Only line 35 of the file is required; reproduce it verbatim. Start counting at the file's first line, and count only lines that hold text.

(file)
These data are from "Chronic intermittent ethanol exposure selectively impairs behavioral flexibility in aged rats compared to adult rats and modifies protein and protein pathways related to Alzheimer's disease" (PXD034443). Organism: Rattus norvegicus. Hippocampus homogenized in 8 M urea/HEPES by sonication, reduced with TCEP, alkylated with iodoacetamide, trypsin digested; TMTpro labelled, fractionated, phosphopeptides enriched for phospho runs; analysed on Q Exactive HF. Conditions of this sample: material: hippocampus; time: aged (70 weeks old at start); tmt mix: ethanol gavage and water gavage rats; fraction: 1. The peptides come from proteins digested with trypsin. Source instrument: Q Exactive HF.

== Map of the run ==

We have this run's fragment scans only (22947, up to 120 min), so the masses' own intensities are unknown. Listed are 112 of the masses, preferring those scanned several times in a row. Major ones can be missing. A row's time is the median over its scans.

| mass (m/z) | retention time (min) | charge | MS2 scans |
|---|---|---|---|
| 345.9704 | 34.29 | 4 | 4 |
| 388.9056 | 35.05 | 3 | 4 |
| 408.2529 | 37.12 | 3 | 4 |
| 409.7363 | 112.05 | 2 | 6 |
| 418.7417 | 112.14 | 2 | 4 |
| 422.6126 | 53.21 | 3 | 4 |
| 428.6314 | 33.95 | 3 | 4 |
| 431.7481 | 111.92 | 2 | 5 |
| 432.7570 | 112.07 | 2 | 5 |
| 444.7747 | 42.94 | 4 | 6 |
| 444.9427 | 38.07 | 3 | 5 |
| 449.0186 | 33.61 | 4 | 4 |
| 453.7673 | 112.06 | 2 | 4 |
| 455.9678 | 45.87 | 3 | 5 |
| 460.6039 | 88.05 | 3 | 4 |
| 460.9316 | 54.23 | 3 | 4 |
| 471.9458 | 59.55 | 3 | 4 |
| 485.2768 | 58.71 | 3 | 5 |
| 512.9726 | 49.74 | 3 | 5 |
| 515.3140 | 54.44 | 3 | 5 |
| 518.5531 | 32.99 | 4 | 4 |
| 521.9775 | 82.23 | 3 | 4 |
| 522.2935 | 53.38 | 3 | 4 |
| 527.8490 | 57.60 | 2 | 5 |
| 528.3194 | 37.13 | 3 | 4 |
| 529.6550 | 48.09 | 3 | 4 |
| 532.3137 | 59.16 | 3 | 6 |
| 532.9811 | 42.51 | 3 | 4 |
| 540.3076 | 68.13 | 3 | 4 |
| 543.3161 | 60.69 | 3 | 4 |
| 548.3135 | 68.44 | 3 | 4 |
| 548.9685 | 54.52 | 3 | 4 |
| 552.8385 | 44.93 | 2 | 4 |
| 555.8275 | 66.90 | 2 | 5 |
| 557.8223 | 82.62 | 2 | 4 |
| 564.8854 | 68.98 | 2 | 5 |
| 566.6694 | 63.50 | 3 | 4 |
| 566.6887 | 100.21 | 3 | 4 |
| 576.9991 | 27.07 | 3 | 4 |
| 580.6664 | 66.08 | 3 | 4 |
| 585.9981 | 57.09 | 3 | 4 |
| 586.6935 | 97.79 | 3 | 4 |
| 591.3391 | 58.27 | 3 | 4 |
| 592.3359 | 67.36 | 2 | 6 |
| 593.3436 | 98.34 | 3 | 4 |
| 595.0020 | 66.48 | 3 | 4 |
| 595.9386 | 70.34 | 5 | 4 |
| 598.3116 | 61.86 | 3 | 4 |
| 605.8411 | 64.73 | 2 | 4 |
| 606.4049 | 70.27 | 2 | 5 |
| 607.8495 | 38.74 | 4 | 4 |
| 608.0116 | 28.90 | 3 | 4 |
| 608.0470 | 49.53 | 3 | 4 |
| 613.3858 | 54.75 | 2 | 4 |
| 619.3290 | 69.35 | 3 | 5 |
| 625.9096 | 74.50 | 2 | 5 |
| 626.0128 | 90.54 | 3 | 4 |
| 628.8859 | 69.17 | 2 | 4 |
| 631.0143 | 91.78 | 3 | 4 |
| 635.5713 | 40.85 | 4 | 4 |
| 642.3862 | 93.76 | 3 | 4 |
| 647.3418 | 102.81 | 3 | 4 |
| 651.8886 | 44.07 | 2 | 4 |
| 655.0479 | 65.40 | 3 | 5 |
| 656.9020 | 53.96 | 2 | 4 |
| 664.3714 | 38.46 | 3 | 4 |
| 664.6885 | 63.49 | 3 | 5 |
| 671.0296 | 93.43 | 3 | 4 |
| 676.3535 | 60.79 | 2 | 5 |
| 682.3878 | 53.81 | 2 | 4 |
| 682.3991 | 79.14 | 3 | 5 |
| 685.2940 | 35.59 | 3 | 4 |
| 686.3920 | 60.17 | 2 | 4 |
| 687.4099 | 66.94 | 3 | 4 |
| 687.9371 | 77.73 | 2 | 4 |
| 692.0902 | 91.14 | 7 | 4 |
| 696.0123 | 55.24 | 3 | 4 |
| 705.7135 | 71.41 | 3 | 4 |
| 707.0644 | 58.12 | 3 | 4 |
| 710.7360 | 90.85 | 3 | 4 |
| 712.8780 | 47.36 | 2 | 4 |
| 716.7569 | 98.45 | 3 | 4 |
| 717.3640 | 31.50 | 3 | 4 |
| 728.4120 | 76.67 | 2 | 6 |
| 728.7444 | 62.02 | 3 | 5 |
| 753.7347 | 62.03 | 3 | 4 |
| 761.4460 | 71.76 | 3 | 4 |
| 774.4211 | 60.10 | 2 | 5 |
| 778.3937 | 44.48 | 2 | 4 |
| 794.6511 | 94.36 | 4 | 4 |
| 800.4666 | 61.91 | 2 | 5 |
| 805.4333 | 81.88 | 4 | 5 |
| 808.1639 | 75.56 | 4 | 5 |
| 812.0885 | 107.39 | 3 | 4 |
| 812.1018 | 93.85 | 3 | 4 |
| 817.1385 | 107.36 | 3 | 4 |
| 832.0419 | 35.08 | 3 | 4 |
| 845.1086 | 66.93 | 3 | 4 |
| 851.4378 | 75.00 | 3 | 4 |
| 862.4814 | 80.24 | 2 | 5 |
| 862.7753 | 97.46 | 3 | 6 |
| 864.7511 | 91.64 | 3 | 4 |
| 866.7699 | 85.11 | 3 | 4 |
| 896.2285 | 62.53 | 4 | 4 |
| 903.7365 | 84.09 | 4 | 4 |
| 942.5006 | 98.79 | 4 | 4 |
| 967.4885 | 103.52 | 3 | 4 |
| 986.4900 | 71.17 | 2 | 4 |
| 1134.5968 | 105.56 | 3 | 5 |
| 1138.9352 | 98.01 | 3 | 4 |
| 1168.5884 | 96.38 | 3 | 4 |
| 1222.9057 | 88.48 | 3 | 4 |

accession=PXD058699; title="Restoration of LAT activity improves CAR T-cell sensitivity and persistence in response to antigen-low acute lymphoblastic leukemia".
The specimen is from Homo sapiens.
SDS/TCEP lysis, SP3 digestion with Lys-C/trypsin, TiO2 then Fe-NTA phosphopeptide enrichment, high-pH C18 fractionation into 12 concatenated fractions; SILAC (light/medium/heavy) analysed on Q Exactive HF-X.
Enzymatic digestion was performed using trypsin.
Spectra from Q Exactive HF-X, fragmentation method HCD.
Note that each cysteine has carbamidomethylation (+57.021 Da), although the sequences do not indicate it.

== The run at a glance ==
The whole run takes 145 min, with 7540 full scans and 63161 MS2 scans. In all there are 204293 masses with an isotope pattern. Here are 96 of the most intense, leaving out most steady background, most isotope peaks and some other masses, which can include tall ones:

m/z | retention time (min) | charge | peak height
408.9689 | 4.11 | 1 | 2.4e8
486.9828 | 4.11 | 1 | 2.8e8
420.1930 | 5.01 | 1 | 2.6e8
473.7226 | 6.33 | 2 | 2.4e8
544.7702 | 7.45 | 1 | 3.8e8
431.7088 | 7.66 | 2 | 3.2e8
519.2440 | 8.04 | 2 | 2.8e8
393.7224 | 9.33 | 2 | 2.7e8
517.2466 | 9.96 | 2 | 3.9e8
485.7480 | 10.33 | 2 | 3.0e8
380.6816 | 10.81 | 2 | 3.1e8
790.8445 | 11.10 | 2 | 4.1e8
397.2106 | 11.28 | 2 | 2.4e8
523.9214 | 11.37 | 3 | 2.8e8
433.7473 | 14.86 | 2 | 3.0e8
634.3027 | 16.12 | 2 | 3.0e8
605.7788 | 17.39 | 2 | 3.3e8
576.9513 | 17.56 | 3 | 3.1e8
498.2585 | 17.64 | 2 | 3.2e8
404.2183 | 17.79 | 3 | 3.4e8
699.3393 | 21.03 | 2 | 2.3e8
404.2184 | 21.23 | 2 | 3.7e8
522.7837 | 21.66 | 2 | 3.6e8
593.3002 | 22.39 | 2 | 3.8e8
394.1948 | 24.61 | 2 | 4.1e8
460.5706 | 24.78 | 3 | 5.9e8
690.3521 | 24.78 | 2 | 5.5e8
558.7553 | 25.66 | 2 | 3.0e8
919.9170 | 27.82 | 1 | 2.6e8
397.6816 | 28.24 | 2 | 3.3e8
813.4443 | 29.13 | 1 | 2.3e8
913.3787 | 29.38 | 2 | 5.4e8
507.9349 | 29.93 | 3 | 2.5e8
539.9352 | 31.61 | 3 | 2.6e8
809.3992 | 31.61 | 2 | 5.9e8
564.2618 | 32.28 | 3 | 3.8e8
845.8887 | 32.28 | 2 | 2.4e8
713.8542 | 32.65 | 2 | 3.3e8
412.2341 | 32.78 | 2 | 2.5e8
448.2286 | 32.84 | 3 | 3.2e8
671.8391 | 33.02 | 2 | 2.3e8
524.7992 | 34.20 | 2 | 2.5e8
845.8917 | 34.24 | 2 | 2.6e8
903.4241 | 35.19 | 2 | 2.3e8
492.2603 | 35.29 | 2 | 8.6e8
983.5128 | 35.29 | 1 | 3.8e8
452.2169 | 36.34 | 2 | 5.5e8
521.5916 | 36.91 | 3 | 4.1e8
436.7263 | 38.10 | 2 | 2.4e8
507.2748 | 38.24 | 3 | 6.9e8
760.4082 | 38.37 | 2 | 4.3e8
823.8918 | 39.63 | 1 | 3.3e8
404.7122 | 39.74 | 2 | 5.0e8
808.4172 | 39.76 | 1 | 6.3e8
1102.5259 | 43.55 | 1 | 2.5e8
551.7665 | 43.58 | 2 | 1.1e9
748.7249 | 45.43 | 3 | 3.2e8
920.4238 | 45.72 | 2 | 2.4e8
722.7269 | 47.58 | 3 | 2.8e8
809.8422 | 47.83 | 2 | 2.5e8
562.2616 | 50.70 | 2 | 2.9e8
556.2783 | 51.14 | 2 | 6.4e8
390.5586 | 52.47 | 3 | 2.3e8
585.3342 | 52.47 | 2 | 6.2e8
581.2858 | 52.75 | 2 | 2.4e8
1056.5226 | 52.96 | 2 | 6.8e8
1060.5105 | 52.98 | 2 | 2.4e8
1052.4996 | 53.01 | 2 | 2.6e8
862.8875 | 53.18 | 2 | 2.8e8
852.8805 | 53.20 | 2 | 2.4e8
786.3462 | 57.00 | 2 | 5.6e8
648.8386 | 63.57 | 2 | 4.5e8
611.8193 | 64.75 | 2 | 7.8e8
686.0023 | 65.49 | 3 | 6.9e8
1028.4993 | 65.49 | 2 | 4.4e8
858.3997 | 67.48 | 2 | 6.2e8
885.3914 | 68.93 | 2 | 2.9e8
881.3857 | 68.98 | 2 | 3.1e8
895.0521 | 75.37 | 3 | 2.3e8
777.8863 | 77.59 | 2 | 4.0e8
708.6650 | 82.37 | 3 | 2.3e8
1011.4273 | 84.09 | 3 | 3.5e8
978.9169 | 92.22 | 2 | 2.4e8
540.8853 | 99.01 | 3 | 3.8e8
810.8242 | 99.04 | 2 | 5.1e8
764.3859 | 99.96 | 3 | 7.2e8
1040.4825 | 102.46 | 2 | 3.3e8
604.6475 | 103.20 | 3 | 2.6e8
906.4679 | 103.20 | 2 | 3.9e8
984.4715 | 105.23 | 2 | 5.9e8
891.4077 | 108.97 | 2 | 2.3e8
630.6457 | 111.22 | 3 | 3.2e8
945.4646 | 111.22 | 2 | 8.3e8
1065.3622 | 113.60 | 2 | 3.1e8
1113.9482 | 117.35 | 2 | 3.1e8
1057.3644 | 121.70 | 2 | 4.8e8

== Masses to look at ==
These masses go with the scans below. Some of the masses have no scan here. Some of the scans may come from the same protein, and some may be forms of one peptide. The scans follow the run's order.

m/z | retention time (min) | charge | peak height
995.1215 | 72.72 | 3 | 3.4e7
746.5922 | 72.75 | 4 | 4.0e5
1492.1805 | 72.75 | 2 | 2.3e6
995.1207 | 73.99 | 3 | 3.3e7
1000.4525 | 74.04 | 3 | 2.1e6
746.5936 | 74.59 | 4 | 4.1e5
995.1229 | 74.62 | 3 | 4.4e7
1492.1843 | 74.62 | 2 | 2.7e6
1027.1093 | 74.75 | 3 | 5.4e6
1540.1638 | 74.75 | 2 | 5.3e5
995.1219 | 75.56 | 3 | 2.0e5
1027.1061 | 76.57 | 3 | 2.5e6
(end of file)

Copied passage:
| 543.3161 | 60.69 | 3 | 4 |